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Hong Kong braces for 8.4% medical inflation amidst rising healthcare demands

One in every two adults in Hong Kong have chronic disease.

Hong Kong's healthcare sector is preparing for a rise in medical costs, with insurers reporting a projected medical inflation rate of 8.4% for 2024.

Eva Liu, Head of Strategic Development, Health & Benefits, Asia Pacific, said that the 8.4% inflation rate is slightly lower than the regional average of 9.9%, mirroring the 2023 actual medical inflation rate. 

"Insurance continues to expect a high demand from hospitalisation services in treating chronic diseases," Liu said, emphasising that the reopening of borders to mainland Chinese patients seeking medical care in Hong Kong contributes to the upward trend.

Liu highlighted the adjustments made by medical practitioners and providers in Hong Kong, reflecting increased staff costs in recent years. Overuse and misuse of care, along with the adoption of new technologies and treatments, are also significant contributors to the rising costs.

"The HK population is suffering from very different chronic diseases," Liu stated, emphasising the need for a strategic healthcare approach.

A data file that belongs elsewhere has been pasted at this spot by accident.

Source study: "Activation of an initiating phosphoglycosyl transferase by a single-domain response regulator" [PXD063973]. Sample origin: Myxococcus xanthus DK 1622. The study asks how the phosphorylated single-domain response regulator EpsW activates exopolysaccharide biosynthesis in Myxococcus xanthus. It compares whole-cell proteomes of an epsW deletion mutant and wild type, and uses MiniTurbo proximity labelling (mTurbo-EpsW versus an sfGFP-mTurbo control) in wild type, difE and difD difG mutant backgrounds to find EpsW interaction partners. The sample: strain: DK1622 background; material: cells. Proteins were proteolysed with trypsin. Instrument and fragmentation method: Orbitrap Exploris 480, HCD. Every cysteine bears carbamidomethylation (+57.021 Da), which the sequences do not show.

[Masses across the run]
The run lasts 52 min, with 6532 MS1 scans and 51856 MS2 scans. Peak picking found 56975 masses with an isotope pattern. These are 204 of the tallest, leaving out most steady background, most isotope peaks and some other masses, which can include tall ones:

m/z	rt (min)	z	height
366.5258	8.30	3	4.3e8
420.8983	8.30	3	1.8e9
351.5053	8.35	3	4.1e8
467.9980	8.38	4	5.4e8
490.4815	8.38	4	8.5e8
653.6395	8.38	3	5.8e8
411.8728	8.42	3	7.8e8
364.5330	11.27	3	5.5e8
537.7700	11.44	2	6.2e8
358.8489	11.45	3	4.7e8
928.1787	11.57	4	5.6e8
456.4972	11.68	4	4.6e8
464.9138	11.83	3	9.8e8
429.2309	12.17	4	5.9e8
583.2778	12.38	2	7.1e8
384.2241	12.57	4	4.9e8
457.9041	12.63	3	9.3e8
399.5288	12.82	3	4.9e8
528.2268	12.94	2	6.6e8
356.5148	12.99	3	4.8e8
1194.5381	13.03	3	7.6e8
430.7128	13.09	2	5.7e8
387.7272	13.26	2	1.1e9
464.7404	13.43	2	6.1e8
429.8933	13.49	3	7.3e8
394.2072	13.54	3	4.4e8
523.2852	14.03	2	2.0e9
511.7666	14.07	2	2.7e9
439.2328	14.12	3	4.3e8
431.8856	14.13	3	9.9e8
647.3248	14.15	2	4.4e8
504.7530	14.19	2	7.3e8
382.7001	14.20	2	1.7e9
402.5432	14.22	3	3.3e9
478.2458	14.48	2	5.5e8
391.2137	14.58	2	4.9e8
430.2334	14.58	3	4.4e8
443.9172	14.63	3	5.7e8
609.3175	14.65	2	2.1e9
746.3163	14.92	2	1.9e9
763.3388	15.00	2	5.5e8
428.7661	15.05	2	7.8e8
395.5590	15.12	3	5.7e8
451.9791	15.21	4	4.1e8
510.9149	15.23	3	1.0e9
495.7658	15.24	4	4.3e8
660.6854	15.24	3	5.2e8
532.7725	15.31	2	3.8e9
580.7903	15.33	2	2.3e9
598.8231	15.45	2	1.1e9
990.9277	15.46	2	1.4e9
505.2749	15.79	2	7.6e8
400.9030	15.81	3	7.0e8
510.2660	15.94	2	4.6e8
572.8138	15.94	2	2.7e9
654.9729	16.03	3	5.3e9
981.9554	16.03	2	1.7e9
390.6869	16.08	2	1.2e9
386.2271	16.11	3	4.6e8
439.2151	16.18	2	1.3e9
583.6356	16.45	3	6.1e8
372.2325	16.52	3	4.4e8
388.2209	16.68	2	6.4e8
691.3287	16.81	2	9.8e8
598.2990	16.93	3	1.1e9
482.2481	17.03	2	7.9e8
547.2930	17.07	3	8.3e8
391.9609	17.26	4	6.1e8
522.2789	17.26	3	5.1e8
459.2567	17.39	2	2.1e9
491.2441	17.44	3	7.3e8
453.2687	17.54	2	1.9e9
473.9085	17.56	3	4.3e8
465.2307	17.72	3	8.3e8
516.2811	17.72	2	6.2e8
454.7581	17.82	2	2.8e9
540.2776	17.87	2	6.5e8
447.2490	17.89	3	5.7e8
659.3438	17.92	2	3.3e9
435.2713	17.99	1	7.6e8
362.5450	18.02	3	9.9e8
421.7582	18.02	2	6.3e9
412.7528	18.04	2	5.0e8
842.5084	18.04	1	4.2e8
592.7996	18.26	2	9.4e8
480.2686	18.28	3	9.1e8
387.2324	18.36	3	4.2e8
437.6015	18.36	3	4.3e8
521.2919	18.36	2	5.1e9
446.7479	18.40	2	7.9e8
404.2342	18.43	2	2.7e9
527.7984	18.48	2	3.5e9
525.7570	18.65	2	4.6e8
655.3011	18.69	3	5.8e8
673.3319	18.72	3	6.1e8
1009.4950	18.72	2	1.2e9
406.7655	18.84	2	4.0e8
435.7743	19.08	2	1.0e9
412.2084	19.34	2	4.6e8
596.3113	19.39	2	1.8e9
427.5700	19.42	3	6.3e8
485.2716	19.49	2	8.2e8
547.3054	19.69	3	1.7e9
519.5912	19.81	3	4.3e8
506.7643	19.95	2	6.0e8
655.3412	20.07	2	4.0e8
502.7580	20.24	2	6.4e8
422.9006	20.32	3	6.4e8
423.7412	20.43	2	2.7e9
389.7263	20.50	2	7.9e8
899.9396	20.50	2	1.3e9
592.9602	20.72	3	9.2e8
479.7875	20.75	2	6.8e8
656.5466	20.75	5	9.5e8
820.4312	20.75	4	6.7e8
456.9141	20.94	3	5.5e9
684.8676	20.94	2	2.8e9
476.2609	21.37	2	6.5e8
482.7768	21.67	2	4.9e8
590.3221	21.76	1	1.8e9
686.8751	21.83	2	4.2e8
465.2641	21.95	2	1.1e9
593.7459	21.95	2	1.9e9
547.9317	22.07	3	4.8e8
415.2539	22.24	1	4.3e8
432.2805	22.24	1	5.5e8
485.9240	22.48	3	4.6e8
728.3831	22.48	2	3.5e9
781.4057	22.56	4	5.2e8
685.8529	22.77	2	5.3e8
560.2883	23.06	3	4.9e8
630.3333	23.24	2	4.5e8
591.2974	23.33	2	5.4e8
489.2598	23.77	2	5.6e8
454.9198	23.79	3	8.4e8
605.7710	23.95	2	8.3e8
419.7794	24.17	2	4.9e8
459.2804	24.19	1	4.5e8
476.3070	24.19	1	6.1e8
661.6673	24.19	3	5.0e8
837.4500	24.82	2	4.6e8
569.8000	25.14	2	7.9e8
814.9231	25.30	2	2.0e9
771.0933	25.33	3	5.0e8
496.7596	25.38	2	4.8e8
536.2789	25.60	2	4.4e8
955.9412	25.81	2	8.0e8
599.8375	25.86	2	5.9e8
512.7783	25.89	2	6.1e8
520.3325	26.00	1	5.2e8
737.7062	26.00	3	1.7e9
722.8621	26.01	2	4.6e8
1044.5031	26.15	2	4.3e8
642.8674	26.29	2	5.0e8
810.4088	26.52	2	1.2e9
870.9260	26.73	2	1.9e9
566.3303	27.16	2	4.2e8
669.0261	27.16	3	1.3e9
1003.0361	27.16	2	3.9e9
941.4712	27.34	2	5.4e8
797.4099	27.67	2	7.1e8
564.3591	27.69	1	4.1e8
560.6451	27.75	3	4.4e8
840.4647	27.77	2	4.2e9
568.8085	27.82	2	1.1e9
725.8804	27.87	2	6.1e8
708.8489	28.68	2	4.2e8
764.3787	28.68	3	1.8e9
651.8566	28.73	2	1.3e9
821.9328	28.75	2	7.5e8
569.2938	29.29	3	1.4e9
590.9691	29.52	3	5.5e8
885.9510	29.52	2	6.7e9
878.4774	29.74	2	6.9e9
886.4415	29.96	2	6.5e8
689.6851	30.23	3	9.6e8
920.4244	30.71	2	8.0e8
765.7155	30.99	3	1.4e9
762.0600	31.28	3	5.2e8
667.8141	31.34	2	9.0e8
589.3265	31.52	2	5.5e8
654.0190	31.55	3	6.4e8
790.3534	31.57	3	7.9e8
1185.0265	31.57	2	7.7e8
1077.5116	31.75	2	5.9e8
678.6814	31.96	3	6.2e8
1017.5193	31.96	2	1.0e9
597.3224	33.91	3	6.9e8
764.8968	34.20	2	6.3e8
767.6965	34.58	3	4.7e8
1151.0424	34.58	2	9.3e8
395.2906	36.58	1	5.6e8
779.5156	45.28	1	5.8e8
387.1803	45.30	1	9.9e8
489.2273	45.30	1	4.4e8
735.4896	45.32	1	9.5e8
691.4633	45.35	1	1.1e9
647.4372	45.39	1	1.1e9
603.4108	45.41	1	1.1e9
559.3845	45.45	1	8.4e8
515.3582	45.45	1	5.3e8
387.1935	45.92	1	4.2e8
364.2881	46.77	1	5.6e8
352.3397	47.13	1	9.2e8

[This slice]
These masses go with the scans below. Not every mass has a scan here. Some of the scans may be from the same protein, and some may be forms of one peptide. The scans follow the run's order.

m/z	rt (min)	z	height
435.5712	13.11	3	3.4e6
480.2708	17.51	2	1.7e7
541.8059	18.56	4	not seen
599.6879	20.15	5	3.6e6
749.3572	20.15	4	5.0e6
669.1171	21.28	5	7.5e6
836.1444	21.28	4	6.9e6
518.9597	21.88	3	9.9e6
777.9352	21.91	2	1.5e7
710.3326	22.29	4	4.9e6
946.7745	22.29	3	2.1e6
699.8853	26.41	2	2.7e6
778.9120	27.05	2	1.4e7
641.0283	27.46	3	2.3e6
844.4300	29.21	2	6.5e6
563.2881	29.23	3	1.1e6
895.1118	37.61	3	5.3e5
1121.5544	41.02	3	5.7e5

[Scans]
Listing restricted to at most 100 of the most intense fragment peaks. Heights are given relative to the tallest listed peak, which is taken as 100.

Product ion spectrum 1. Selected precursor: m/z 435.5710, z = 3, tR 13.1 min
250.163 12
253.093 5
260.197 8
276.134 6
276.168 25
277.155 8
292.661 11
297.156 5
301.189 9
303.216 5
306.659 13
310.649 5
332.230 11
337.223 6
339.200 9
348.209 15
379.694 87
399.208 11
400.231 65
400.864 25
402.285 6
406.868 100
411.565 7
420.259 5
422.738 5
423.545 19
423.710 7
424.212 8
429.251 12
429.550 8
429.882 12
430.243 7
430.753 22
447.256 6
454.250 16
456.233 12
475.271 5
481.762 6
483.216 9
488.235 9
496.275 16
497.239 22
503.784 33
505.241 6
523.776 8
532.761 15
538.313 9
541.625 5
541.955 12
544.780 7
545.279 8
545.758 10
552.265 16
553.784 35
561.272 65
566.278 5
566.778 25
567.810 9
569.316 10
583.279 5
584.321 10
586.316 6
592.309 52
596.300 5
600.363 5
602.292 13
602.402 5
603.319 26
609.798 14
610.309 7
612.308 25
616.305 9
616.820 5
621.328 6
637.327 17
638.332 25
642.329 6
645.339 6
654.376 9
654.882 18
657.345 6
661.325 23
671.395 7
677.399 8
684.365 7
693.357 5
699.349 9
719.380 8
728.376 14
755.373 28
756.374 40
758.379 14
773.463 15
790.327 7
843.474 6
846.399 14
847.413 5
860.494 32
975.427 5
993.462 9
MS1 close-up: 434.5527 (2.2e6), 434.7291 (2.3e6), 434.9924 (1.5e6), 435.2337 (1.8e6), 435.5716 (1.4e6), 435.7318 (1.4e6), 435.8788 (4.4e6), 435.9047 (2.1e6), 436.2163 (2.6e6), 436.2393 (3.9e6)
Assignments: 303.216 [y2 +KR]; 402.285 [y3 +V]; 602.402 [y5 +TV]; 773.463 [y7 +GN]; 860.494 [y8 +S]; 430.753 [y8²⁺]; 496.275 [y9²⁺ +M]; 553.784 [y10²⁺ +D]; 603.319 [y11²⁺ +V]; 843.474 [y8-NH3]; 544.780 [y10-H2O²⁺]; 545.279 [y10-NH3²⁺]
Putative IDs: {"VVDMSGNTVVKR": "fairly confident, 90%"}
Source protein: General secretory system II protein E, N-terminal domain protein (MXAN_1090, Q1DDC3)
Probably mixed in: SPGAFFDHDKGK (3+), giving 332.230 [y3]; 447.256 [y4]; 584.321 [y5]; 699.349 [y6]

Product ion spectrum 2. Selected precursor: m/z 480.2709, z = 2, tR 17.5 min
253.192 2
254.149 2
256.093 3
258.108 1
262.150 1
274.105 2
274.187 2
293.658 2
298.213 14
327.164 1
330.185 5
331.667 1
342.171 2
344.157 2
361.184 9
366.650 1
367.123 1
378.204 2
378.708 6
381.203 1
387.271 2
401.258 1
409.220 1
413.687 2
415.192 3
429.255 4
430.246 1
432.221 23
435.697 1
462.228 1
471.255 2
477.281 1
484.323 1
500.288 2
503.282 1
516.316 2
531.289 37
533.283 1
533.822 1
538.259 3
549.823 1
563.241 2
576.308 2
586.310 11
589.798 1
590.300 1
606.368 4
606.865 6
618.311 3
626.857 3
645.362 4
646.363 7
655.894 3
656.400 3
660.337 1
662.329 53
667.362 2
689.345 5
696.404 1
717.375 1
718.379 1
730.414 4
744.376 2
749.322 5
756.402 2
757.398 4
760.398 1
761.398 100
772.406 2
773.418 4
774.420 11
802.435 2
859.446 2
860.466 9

“According to the report by the Hong Kong SAR government in 2022, almost one in two of the Hong Kong adult population reported to have one or more diagnosed chronic diseases, and in the next 10 years, for every 1000 people aged 30 to 74 years old, 114 of them would develop a cardiovascular disease,” she said.

She added that the concern extends beyond physical ailments to mental health, which, despite being one of the fastest-growing conditions globally, does not rank in the top five in Asia Pacific due to social stigma and policy exclusions.

Liu advised insurers and employers to adopt a long-term, sustainable approach to these emerging health trends. "Most insurers are bundling wellbeing add-ons in employer policies, but the utilisation is very low," she noted. This indicates a gap in communication and a need for more targeted health and wellbeing programs.

Liu urged employers to communicate their corporate goals and Diversity, Equity, and Inclusion (DEI) agenda clearly and work with insurers to address the specific needs of diverse employee groups. This includes coverage for neurodiversity support, menopause-related treatments, and gender-affirming care.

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